16th Century: Dynamism During the Ottoman Empire


On September 10th, 1509, Istanbul suffered from the Marmara Sea Earthquake. The earthquake destroyed roughly 1,000 houses, killing about 4,500 people. The urban infrastructure of the city was destroyed; the Walls of Galata fell, and the Galata Tower shattered (1). The tower was then rebuilt by the Ottomans. Under the Suleiman, a sultan of the Ottoman Empire, the tower served as a prison. Takiyuddin Efendi, a Muslim astrologer, then turned the tower into into an observatory. Then, at the end of the 16th century under Murad III, the tower reverted back to a prison (2).


A close-up photograph of the Galata Tower emphasizes the tower's height

In the 16th century, the tower went through numerous transformations, from being completely rebuilt, to being a prison, and to being an observatory. These various uses all occurred during the Ottoman Empire, shifting depending on demand and on people in control. The tower’s simple structure allows for versatility. Completely different from its original use as a defense tower, the structure was used for scientific purposes (as an observatory) and for protection in a different aspect than its original use (as a prison holding criminals). The tower’s rapidly changing uses gave it an ambiguous role in the city. This vagueness makes it hard for the people of the city to have the same shared memory of it; however, its various applications makes it more universal, finding purpose in the city in multiple ways. Its dynamism, therefore, reflects that of the city. As the city changes, the tower is flexible enough that it adapts to whatever the city wants it to be. The changing identity of the tower parallels the uncertain, conflicting nature of the city itself.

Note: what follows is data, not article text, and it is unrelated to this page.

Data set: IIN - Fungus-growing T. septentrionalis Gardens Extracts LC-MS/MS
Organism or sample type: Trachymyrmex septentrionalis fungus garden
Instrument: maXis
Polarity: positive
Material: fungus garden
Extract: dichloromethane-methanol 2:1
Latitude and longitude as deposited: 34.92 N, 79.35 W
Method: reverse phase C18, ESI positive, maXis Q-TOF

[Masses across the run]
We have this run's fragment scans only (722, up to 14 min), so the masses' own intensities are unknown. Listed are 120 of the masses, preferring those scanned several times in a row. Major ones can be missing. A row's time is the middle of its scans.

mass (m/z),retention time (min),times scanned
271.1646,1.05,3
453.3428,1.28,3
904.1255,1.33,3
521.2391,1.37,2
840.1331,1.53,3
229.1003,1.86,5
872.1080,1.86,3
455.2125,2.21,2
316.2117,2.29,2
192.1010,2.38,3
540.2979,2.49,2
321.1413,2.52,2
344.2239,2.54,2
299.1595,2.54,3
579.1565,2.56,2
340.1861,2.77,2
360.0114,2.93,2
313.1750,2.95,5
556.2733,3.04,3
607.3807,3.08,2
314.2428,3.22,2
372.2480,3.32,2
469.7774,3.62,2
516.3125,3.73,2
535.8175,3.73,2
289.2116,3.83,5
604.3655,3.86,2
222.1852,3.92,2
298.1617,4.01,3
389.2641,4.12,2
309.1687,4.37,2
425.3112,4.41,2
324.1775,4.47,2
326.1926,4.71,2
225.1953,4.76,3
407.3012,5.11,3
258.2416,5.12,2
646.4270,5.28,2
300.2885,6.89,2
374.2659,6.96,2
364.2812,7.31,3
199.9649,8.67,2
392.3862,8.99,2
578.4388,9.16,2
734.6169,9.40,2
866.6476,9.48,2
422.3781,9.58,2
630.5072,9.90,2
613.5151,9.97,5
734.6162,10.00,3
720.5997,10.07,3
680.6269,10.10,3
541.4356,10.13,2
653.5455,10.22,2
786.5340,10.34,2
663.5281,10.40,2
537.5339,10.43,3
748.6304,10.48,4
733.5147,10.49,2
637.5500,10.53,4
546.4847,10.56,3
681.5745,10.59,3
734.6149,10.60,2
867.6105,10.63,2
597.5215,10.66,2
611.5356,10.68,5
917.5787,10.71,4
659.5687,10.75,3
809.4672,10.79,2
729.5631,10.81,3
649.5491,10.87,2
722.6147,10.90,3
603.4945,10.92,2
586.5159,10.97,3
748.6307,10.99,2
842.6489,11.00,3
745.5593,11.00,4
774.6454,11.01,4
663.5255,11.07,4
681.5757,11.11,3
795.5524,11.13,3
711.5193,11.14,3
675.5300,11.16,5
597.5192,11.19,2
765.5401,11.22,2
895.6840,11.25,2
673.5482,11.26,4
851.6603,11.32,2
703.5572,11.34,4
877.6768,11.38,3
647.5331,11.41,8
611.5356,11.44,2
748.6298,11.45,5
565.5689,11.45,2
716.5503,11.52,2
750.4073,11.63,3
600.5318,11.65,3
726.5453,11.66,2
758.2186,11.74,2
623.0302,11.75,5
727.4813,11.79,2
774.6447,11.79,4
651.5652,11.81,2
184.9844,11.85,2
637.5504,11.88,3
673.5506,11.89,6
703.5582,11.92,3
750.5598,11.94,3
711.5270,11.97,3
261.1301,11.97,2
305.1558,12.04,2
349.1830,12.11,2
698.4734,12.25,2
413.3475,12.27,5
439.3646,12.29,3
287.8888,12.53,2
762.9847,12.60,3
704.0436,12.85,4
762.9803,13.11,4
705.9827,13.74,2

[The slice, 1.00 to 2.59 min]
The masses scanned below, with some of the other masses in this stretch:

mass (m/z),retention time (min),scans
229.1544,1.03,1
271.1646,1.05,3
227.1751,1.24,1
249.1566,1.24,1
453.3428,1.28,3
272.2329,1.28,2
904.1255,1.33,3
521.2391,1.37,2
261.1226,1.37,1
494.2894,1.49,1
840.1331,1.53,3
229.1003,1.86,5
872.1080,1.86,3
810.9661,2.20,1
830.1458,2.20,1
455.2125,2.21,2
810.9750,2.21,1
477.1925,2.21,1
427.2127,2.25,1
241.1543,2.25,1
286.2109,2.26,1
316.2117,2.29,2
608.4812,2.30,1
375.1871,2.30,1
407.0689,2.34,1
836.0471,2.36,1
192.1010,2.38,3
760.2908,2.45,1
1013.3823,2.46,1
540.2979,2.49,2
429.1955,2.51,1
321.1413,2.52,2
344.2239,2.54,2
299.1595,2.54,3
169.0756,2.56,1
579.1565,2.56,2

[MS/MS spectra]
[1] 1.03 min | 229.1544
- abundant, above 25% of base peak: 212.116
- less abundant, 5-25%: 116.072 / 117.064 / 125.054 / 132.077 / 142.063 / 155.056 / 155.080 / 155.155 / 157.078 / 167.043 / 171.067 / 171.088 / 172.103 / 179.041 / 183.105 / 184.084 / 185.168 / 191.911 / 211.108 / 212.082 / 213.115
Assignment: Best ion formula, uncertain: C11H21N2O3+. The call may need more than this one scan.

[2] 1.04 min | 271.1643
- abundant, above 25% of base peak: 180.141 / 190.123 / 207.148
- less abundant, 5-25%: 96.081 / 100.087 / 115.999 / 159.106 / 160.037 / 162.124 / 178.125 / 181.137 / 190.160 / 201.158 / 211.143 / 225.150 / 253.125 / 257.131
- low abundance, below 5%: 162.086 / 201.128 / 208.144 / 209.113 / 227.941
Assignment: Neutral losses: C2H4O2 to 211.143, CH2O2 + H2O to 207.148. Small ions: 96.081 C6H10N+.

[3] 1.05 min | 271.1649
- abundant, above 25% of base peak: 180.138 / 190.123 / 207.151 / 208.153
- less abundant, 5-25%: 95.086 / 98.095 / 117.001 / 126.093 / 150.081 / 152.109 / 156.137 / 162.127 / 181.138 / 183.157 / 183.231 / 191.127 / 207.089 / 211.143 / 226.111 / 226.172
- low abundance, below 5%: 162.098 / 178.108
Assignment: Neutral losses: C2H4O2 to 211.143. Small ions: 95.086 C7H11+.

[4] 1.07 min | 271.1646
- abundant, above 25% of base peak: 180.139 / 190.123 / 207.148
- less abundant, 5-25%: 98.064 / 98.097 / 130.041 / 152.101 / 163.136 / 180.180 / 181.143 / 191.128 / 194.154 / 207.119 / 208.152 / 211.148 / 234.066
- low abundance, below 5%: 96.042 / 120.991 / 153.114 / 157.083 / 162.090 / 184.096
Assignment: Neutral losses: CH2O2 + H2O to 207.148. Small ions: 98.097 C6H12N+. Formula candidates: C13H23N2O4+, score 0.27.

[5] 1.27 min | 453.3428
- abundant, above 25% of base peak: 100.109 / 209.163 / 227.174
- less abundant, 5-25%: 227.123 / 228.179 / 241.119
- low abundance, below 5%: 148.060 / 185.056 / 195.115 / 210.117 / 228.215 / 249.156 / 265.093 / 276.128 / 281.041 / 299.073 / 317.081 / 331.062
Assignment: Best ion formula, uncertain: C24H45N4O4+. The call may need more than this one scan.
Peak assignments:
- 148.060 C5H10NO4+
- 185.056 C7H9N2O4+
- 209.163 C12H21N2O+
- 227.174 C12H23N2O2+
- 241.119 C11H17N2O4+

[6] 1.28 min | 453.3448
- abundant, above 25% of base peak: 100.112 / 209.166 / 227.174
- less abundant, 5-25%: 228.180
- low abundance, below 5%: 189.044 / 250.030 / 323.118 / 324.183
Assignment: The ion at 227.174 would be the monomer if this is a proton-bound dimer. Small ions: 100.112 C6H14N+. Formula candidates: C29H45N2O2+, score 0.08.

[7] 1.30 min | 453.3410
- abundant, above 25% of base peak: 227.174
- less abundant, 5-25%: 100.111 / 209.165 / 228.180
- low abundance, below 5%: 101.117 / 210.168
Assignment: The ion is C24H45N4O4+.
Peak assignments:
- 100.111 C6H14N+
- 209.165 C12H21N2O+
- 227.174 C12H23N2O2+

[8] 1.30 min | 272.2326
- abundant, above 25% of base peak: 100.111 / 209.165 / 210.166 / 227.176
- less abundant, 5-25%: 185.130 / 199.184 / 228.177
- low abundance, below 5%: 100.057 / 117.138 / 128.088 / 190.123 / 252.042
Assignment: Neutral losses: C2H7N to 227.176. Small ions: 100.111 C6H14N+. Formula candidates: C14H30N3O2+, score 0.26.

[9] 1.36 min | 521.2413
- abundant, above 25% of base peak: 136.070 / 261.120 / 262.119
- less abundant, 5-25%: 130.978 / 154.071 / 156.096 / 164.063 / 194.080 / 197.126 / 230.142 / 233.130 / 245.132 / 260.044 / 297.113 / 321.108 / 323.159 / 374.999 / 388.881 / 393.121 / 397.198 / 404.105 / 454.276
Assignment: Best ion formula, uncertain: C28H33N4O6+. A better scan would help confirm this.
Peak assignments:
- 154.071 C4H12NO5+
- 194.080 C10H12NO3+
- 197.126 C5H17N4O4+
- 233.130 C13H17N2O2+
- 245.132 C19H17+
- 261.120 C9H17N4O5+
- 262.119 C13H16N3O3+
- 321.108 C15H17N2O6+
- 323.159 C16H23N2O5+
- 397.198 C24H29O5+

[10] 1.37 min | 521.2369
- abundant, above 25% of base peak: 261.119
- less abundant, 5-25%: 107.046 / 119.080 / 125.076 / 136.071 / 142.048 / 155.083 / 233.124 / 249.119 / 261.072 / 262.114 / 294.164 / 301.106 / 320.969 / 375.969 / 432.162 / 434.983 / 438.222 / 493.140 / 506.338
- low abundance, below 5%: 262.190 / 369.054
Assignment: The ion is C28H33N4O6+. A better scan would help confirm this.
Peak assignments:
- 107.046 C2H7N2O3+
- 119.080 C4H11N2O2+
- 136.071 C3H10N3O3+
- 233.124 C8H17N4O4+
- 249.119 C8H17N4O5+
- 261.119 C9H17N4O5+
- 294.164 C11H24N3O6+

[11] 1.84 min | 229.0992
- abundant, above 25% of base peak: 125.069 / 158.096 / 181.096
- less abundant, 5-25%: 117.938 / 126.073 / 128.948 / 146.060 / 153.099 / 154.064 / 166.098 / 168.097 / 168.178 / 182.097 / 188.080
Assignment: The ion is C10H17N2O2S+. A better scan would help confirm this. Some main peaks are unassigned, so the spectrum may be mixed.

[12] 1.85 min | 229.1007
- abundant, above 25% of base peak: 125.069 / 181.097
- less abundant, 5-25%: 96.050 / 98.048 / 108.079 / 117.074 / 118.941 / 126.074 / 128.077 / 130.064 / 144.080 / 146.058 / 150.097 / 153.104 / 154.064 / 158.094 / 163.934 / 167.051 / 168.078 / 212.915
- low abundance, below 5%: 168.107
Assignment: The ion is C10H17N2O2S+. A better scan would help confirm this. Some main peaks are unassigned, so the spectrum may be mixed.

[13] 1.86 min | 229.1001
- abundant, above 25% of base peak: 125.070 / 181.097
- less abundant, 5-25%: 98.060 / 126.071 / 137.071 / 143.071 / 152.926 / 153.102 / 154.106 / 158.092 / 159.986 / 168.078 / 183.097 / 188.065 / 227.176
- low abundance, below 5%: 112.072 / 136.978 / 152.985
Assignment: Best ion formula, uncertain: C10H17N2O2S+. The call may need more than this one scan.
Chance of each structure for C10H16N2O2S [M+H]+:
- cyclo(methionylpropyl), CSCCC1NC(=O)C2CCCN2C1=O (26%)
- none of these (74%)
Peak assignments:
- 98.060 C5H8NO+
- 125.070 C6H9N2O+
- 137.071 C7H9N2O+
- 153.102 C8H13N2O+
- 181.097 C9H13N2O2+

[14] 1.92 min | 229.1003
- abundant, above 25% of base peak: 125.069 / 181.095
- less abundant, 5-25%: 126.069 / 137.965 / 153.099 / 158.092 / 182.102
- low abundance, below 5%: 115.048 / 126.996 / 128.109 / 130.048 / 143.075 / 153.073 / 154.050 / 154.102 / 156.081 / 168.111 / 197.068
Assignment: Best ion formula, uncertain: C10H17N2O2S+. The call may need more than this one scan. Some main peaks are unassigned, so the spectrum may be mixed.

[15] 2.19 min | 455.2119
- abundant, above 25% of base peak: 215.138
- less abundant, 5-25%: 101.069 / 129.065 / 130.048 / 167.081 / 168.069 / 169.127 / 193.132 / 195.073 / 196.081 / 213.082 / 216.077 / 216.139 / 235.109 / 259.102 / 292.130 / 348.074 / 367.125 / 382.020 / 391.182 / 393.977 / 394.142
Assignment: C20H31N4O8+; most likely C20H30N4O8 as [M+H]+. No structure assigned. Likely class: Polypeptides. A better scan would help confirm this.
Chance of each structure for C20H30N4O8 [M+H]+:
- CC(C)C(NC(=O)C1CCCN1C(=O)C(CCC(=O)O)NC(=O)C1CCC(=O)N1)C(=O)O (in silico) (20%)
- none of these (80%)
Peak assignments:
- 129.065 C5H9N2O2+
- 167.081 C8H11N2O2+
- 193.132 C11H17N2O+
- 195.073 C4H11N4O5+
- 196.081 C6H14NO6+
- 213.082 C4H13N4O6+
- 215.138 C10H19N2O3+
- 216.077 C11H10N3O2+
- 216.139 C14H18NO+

(1) Ambraseys, N. N., and C. F. Finkel. "The Marmara sea earthquake of 1509." Terra Nova 2.2 (1990): 167-174.

(2) Deggin, Cameron. "Galata Tower Guide Istanbul." Property Turkey. Property Turkey Limited, 05 Nov. 2013. Web. 05 Nov. 2016.